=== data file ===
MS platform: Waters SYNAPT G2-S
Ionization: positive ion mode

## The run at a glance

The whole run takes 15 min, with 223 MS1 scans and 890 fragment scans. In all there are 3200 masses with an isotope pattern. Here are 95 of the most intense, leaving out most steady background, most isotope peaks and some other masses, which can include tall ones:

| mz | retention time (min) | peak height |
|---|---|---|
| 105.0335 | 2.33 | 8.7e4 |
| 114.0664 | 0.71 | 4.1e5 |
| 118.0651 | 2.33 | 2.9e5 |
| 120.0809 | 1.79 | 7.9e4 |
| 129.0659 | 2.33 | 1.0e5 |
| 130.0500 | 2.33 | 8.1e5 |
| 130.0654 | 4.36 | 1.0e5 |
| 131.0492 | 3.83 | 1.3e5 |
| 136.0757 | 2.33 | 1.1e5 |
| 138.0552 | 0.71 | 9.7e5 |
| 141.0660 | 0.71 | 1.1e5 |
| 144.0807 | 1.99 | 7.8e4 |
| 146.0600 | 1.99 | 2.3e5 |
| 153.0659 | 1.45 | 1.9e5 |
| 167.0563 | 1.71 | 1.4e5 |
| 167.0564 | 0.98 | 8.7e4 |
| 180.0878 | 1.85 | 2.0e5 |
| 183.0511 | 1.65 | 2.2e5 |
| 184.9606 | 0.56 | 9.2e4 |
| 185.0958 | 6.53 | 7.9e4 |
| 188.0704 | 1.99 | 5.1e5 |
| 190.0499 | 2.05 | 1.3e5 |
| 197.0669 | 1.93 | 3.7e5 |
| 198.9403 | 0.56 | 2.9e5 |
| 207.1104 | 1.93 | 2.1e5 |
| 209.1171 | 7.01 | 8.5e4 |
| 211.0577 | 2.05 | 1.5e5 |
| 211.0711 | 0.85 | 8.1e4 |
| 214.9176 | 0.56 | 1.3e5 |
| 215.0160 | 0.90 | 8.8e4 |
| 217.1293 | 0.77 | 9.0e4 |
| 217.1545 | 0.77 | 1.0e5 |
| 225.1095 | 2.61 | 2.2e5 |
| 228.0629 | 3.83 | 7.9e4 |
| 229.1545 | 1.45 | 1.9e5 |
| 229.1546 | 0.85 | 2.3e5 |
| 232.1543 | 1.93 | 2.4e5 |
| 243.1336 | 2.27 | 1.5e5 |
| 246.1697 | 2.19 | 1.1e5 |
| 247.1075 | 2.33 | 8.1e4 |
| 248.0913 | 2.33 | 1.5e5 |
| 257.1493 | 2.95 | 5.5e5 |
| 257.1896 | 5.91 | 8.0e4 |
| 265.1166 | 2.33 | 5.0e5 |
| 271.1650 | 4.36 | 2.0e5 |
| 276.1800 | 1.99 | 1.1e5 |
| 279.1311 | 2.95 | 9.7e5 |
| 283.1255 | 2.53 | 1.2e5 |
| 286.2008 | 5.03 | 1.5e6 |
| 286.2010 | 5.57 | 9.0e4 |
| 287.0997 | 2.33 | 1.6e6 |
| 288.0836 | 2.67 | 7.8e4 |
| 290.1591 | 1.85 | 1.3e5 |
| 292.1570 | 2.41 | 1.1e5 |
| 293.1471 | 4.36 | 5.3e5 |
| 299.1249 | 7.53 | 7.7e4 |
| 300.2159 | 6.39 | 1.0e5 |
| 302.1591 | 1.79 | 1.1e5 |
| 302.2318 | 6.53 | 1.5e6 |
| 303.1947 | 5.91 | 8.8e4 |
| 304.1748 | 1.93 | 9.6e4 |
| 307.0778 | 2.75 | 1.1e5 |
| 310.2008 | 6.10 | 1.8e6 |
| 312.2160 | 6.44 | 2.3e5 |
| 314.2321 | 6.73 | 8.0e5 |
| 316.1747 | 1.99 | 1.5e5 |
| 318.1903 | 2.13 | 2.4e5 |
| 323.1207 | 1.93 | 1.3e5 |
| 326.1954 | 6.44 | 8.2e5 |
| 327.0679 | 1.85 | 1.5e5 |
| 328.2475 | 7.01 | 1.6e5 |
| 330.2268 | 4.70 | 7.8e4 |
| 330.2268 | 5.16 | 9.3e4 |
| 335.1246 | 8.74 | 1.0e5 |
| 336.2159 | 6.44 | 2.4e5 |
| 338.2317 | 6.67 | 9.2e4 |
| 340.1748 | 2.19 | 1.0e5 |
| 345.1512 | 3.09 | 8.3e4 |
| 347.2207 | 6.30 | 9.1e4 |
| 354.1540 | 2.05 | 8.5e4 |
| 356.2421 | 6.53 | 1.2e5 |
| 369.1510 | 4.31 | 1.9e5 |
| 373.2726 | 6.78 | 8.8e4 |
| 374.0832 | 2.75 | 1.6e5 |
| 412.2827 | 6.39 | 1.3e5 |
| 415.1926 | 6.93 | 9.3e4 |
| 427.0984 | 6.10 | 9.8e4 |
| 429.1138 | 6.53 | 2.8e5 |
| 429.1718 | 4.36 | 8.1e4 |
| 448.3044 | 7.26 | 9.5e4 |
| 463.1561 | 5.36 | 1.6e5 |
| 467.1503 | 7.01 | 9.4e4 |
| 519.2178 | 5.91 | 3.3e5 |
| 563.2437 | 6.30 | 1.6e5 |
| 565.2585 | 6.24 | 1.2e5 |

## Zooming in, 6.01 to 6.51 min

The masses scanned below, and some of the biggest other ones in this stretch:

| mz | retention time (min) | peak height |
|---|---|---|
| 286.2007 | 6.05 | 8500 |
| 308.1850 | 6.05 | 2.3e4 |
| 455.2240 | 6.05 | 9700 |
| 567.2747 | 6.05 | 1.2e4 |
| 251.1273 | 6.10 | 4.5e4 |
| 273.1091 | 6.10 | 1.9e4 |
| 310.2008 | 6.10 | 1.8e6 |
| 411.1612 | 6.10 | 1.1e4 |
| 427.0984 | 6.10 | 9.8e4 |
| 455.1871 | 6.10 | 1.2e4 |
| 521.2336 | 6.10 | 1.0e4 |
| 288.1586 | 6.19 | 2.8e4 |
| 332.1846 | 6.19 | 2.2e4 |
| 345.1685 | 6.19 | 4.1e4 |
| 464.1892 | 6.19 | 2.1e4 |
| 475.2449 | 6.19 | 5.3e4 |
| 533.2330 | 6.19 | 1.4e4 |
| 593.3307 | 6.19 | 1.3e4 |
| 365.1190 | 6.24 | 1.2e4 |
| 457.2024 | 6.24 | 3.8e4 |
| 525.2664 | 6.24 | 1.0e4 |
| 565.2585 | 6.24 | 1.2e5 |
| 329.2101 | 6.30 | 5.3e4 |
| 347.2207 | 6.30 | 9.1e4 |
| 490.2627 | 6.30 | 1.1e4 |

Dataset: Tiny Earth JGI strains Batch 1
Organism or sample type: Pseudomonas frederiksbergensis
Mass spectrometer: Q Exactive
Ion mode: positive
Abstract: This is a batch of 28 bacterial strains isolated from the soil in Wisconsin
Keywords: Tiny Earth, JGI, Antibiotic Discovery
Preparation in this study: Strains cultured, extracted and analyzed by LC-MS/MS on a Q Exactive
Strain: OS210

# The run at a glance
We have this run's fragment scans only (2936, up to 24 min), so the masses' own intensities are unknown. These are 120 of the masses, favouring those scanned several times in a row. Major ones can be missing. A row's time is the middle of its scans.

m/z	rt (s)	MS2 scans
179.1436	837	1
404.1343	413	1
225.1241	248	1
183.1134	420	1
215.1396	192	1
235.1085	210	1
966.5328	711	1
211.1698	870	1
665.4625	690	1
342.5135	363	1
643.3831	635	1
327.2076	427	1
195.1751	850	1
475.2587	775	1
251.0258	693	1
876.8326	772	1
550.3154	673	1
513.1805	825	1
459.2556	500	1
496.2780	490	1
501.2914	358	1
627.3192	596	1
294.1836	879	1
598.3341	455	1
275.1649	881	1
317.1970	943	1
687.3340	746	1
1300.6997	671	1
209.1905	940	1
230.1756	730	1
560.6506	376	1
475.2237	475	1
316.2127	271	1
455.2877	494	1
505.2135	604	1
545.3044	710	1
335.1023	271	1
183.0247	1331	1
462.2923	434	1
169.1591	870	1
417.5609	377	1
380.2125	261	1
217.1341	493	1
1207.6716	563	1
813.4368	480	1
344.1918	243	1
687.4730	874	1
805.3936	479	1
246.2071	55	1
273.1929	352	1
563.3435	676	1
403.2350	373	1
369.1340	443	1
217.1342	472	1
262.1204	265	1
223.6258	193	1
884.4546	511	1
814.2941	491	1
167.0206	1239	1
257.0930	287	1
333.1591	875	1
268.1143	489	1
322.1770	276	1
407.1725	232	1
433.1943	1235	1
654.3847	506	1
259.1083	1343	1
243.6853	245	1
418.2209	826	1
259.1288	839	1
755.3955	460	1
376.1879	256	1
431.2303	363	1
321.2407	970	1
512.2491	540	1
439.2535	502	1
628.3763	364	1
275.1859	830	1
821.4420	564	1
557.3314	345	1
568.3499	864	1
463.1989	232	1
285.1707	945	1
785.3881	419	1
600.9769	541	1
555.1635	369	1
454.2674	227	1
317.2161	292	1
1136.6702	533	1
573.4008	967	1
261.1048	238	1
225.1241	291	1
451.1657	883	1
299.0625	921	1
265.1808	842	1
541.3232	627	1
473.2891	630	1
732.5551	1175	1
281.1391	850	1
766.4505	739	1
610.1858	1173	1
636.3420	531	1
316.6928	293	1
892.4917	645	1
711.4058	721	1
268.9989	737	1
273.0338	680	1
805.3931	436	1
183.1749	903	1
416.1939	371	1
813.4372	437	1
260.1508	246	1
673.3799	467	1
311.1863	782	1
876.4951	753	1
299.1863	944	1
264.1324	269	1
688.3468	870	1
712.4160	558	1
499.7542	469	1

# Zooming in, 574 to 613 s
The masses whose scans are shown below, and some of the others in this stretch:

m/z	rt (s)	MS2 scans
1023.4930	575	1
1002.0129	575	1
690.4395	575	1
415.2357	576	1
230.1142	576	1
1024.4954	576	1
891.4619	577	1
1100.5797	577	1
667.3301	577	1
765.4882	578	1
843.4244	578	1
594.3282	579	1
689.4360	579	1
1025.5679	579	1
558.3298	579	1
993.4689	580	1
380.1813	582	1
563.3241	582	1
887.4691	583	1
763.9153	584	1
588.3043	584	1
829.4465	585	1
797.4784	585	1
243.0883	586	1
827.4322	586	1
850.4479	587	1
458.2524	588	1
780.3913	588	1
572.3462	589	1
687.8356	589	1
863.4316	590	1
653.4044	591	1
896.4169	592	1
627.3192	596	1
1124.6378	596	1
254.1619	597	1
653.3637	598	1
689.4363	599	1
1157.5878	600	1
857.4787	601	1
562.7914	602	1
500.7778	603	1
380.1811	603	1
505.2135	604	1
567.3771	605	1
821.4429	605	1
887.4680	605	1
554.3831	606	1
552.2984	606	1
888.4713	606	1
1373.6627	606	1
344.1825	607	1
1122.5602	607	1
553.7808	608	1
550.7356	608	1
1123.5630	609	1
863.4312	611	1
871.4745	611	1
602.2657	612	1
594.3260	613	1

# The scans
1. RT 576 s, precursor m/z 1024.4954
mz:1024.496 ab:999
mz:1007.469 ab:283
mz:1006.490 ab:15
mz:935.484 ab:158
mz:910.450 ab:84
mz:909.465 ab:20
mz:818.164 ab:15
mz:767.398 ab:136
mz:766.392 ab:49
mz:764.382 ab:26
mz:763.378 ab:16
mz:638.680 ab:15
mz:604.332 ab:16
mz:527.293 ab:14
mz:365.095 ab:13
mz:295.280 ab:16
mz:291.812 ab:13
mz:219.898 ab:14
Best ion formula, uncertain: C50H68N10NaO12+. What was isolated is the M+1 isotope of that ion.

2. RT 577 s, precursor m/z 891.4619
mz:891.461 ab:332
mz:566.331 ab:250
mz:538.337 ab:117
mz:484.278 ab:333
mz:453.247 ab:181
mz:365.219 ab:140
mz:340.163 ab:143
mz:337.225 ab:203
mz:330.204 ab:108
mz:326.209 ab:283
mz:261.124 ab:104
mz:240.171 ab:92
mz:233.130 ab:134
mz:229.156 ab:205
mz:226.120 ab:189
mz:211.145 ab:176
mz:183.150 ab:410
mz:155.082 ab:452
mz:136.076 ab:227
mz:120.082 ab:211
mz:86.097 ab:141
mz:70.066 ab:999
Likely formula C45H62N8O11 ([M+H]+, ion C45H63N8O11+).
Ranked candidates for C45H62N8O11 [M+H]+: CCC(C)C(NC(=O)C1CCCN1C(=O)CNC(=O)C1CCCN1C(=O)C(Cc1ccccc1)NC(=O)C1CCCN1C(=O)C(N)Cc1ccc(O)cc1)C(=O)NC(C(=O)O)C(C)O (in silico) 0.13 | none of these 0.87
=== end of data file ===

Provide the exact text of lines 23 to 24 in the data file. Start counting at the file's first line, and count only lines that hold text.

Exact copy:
| 180.0878 | 1.85 | 2.0e5 |
| 183.0511 | 1.65 | 2.2e5 |